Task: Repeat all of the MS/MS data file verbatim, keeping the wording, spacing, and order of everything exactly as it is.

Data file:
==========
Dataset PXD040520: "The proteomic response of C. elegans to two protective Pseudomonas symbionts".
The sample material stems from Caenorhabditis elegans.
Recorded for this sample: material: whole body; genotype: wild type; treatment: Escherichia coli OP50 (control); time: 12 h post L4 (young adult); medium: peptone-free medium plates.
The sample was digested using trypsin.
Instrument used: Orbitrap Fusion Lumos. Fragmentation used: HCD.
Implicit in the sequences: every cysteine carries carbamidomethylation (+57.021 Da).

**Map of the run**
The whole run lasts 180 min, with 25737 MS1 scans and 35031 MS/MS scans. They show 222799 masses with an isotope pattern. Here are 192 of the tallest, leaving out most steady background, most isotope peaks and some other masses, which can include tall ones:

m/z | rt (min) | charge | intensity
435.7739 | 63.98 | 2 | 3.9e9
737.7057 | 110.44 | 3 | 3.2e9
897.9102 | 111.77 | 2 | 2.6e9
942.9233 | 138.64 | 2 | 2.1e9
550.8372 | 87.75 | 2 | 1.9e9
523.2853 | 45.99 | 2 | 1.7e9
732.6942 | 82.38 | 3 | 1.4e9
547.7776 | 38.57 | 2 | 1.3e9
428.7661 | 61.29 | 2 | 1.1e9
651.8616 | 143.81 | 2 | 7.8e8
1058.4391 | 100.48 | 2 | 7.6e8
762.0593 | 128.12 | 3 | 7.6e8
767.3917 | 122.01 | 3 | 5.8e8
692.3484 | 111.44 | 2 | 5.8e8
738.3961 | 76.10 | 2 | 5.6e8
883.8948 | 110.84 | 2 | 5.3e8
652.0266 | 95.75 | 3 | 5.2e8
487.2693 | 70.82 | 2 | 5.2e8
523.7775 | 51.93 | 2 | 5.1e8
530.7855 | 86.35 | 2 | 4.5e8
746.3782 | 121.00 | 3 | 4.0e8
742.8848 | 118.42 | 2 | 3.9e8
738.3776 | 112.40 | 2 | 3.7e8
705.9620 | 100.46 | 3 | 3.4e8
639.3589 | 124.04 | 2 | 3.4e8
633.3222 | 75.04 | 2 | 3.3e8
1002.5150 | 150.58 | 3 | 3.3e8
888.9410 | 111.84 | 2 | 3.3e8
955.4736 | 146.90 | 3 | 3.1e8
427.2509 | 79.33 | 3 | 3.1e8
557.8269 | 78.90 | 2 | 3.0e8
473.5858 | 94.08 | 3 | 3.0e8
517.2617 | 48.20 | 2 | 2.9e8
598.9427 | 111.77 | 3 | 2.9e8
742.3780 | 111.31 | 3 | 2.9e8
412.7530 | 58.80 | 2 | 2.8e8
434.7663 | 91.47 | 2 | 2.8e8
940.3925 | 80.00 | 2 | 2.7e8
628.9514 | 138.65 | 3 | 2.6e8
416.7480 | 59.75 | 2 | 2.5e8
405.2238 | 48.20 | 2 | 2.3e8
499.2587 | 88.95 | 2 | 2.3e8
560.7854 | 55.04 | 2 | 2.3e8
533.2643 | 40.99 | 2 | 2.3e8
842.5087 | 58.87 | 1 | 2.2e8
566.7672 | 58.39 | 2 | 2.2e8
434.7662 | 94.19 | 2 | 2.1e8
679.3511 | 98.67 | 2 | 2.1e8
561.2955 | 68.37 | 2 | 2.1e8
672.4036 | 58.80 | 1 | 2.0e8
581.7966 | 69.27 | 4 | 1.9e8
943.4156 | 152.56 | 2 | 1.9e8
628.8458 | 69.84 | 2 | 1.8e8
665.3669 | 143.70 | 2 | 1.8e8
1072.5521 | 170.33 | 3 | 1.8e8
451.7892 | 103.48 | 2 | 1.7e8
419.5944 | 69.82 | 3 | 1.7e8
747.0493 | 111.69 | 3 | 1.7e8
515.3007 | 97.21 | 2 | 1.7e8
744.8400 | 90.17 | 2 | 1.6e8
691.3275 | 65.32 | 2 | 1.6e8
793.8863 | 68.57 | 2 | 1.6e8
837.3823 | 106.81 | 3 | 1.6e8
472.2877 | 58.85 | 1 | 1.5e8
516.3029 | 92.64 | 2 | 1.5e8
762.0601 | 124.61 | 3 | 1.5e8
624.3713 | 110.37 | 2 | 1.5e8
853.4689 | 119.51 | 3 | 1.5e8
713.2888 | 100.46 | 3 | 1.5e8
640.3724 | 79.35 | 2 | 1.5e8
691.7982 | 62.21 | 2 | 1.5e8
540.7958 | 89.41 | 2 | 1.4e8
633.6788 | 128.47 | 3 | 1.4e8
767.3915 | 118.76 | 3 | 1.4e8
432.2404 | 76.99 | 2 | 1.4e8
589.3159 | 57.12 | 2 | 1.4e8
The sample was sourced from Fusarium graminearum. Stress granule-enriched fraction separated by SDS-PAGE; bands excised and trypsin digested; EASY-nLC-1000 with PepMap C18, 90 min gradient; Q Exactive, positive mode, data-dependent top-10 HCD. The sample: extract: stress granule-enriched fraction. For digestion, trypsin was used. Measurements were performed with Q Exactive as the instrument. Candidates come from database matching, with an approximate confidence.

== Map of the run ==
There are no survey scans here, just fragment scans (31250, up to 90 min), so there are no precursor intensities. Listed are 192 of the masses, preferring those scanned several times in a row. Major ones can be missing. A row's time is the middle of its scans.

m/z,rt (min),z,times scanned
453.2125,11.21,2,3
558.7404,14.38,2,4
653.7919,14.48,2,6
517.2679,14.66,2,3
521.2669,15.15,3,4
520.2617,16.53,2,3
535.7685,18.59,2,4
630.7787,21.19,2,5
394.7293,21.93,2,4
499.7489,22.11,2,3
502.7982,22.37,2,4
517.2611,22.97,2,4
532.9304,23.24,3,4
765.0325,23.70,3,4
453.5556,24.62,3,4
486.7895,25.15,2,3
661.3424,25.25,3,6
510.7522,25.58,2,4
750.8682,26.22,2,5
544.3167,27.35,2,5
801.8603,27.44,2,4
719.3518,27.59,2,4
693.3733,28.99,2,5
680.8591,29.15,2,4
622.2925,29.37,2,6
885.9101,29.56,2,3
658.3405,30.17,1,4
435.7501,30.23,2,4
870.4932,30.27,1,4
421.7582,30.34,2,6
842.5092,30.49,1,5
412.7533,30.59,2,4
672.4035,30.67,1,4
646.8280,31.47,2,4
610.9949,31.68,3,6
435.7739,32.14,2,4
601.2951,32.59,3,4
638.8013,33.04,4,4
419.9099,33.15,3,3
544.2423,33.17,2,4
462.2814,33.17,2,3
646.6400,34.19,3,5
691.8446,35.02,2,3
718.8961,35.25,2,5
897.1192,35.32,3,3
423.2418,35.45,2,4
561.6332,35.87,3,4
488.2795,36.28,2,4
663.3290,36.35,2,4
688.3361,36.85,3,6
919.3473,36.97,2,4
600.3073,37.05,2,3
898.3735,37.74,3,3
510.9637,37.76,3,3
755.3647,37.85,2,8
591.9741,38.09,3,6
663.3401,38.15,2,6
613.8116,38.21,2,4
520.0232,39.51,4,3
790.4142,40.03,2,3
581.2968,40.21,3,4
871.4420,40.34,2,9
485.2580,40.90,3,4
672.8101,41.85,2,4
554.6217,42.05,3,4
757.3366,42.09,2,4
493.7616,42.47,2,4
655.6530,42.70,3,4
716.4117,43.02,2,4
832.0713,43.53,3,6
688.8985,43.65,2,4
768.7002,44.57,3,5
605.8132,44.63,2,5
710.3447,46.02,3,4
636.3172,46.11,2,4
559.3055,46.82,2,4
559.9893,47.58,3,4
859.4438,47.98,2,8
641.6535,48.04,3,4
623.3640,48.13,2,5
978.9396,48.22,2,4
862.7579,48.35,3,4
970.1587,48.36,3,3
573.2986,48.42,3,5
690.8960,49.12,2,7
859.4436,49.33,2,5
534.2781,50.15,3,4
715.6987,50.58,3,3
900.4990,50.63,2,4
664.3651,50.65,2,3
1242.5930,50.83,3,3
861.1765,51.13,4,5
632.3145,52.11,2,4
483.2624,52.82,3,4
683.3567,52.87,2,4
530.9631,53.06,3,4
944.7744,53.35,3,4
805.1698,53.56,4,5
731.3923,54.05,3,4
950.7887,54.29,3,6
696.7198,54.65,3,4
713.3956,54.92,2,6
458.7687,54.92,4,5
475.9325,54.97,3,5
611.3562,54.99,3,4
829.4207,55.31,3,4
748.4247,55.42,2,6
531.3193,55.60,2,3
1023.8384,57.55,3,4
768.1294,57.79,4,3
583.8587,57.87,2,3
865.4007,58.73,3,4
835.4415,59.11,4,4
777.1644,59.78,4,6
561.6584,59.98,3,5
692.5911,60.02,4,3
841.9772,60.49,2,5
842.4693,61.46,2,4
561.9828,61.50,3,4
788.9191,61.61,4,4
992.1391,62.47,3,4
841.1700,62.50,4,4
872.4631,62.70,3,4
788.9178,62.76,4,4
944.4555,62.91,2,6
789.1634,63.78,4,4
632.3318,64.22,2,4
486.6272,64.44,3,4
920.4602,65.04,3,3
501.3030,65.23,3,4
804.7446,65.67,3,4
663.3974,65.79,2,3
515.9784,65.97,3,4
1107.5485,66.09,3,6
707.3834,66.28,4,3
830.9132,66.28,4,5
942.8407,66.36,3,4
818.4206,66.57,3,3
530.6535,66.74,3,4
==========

Dataset PXD040520: "The proteomic response of C. elegans to two protective Pseudomonas symbionts".
The sample material stems from Caenorhabditis elegans.
Recorded for this sample: material: whole body; genotype: wild type; treatment: Escherichia coli OP50 (control); time: 12 h post L4 (young adult); medium: peptone-free medium plates.
The sample was digested using trypsin.
Instrument used: Orbitrap Fusion Lumos. Fragmentation used: HCD.
Implicit in the sequences: every cysteine carries carbamidomethylation (+57.021 Da).

**Map of the run**
The whole run lasts 180 min, with 25737 MS1 scans and 35031 MS/MS scans. They show 222799 masses with an isotope pattern. Here are 192 of the tallest, leaving out most steady background, most isotope peaks and some other masses, which can include tall ones:

m/z | rt (min) | charge | intensity
435.7739 | 63.98 | 2 | 3.9e9
737.7057 | 110.44 | 3 | 3.2e9
897.9102 | 111.77 | 2 | 2.6e9
942.9233 | 138.64 | 2 | 2.1e9
550.8372 | 87.75 | 2 | 1.9e9
523.2853 | 45.99 | 2 | 1.7e9
732.6942 | 82.38 | 3 | 1.4e9
547.7776 | 38.57 | 2 | 1.3e9
428.7661 | 61.29 | 2 | 1.1e9
651.8616 | 143.81 | 2 | 7.8e8
1058.4391 | 100.48 | 2 | 7.6e8
762.0593 | 128.12 | 3 | 7.6e8
767.3917 | 122.01 | 3 | 5.8e8
692.3484 | 111.44 | 2 | 5.8e8
738.3961 | 76.10 | 2 | 5.6e8
883.8948 | 110.84 | 2 | 5.3e8
652.0266 | 95.75 | 3 | 5.2e8
487.2693 | 70.82 | 2 | 5.2e8
523.7775 | 51.93 | 2 | 5.1e8
530.7855 | 86.35 | 2 | 4.5e8
746.3782 | 121.00 | 3 | 4.0e8
742.8848 | 118.42 | 2 | 3.9e8
738.3776 | 112.40 | 2 | 3.7e8
705.9620 | 100.46 | 3 | 3.4e8
639.3589 | 124.04 | 2 | 3.4e8
633.3222 | 75.04 | 2 | 3.3e8
1002.5150 | 150.58 | 3 | 3.3e8
888.9410 | 111.84 | 2 | 3.3e8
955.4736 | 146.90 | 3 | 3.1e8
427.2509 | 79.33 | 3 | 3.1e8
557.8269 | 78.90 | 2 | 3.0e8
473.5858 | 94.08 | 3 | 3.0e8
517.2617 | 48.20 | 2 | 2.9e8
598.9427 | 111.77 | 3 | 2.9e8
742.3780 | 111.31 | 3 | 2.9e8
412.7530 | 58.80 | 2 | 2.8e8
434.7663 | 91.47 | 2 | 2.8e8
940.3925 | 80.00 | 2 | 2.7e8
628.9514 | 138.65 | 3 | 2.6e8
416.7480 | 59.75 | 2 | 2.5e8
405.2238 | 48.20 | 2 | 2.3e8
499.2587 | 88.95 | 2 | 2.3e8
560.7854 | 55.04 | 2 | 2.3e8
533.2643 | 40.99 | 2 | 2.3e8
842.5087 | 58.87 | 1 | 2.2e8
566.7672 | 58.39 | 2 | 2.2e8
434.7662 | 94.19 | 2 | 2.1e8
679.3511 | 98.67 | 2 | 2.1e8
561.2955 | 68.37 | 2 | 2.1e8
672.4036 | 58.80 | 1 | 2.0e8
581.7966 | 69.27 | 4 | 1.9e8
943.4156 | 152.56 | 2 | 1.9e8
628.8458 | 69.84 | 2 | 1.8e8
665.3669 | 143.70 | 2 | 1.8e8
1072.5521 | 170.33 | 3 | 1.8e8
451.7892 | 103.48 | 2 | 1.7e8
419.5944 | 69.82 | 3 | 1.7e8
747.0493 | 111.69 | 3 | 1.7e8
515.3007 | 97.21 | 2 | 1.7e8
744.8400 | 90.17 | 2 | 1.6e8
691.3275 | 65.32 | 2 | 1.6e8
793.8863 | 68.57 | 2 | 1.6e8
837.3823 | 106.81 | 3 | 1.6e8
472.2877 | 58.85 | 1 | 1.5e8
516.3029 | 92.64 | 2 | 1.5e8
762.0601 | 124.61 | 3 | 1.5e8
624.3713 | 110.37 | 2 | 1.5e8
853.4689 | 119.51 | 3 | 1.5e8
713.2888 | 100.46 | 3 | 1.5e8
640.3724 | 79.35 | 2 | 1.5e8
691.7982 | 62.21 | 2 | 1.5e8
540.7958 | 89.41 | 2 | 1.4e8
633.6788 | 128.47 | 3 | 1.4e8
767.3915 | 118.76 | 3 | 1.4e8
432.2404 | 76.99 | 2 | 1.4e8
589.3159 | 57.12 | 2 | 1.4e8
The sample was sourced from Fusarium graminearum. Stress granule-enriched fraction separated by SDS-PAGE; bands excised and trypsin digested; EASY-nLC-1000 with PepMap C18, 90 min gradient; Q Exactive, positive mode, data-dependent top-10 HCD. The sample: extract: stress granule-enriched fraction. For digestion, trypsin was used. Measurements were performed with Q Exactive as the instrument. Candidates come from database matching, with an approximate confidence.

== Map of the run ==
There are no survey scans here, just fragment scans (31250, up to 90 min), so there are no precursor intensities. Listed are 192 of the masses, preferring those scanned several times in a row. Major ones can be missing. A row's time is the middle of its scans.

m/z,rt (min),z,times scanned
453.2125,11.21,2,3
558.7404,14.38,2,4
653.7919,14.48,2,6
517.2679,14.66,2,3
521.2669,15.15,3,4
520.2617,16.53,2,3
535.7685,18.59,2,4
630.7787,21.19,2,5
394.7293,21.93,2,4
499.7489,22.11,2,3
502.7982,22.37,2,4
517.2611,22.97,2,4
532.9304,23.24,3,4
765.0325,23.70,3,4
453.5556,24.62,3,4
486.7895,25.15,2,3
661.3424,25.25,3,6
510.7522,25.58,2,4
750.8682,26.22,2,5
544.3167,27.35,2,5
801.8603,27.44,2,4
719.3518,27.59,2,4
693.3733,28.99,2,5
680.8591,29.15,2,4
622.2925,29.37,2,6
885.9101,29.56,2,3
658.3405,30.17,1,4
435.7501,30.23,2,4
870.4932,30.27,1,4
421.7582,30.34,2,6
842.5092,30.49,1,5
412.7533,30.59,2,4
672.4035,30.67,1,4
646.8280,31.47,2,4
610.9949,31.68,3,6
435.7739,32.14,2,4
601.2951,32.59,3,4
638.8013,33.04,4,4
419.9099,33.15,3,3
544.2423,33.17,2,4
462.2814,33.17,2,3
646.6400,34.19,3,5
691.8446,35.02,2,3
718.8961,35.25,2,5
897.1192,35.32,3,3
423.2418,35.45,2,4
561.6332,35.87,3,4
488.2795,36.28,2,4
663.3290,36.35,2,4
688.3361,36.85,3,6
919.3473,36.97,2,4
600.3073,37.05,2,3
898.3735,37.74,3,3
510.9637,37.76,3,3
755.3647,37.85,2,8
591.9741,38.09,3,6
663.3401,38.15,2,6
613.8116,38.21,2,4
520.0232,39.51,4,3
790.4142,40.03,2,3
581.2968,40.21,3,4
871.4420,40.34,2,9
485.2580,40.90,3,4
672.8101,41.85,2,4
554.6217,42.05,3,4
757.3366,42.09,2,4
493.7616,42.47,2,4
655.6530,42.70,3,4
716.4117,43.02,2,4
832.0713,43.53,3,6
688.8985,43.65,2,4
768.7002,44.57,3,5
605.8132,44.63,2,5
710.3447,46.02,3,4
636.3172,46.11,2,4
559.3055,46.82,2,4
559.9893,47.58,3,4
859.4438,47.98,2,8
641.6535,48.04,3,4
623.3640,48.13,2,5
978.9396,48.22,2,4
862.7579,48.35,3,4
970.1587,48.36,3,3
573.2986,48.42,3,5
690.8960,49.12,2,7
859.4436,49.33,2,5
534.2781,50.15,3,4
715.6987,50.58,3,3
900.4990,50.63,2,4
664.3651,50.65,2,3
1242.5930,50.83,3,3
861.1765,51.13,4,5
632.3145,52.11,2,4
483.2624,52.82,3,4
683.3567,52.87,2,4
530.9631,53.06,3,4
944.7744,53.35,3,4
805.1698,53.56,4,5
731.3923,54.05,3,4
950.7887,54.29,3,6
696.7198,54.65,3,4
713.3956,54.92,2,6
458.7687,54.92,4,5
475.9325,54.97,3,5
611.3562,54.99,3,4
829.4207,55.31,3,4
748.4247,55.42,2,6
531.3193,55.60,2,3
1023.8384,57.55,3,4
768.1294,57.79,4,3
583.8587,57.87,2,3
865.4007,58.73,3,4
835.4415,59.11,4,4
777.1644,59.78,4,6
561.6584,59.98,3,5
692.5911,60.02,4,3
841.9772,60.49,2,5
842.4693,61.46,2,4
561.9828,61.50,3,4
788.9191,61.61,4,4
992.1391,62.47,3,4
841.1700,62.50,4,4
872.4631,62.70,3,4
788.9178,62.76,4,4
944.4555,62.91,2,6
789.1634,63.78,4,4
632.3318,64.22,2,4
486.6272,64.44,3,4
920.4602,65.04,3,3
501.3030,65.23,3,4
804.7446,65.67,3,4
663.3974,65.79,2,3
515.9784,65.97,3,4
1107.5485,66.09,3,6
707.3834,66.28,4,3
830.9132,66.28,4,5
942.8407,66.36,3,4
818.4206,66.57,3,3
530.6535,66.74,3,4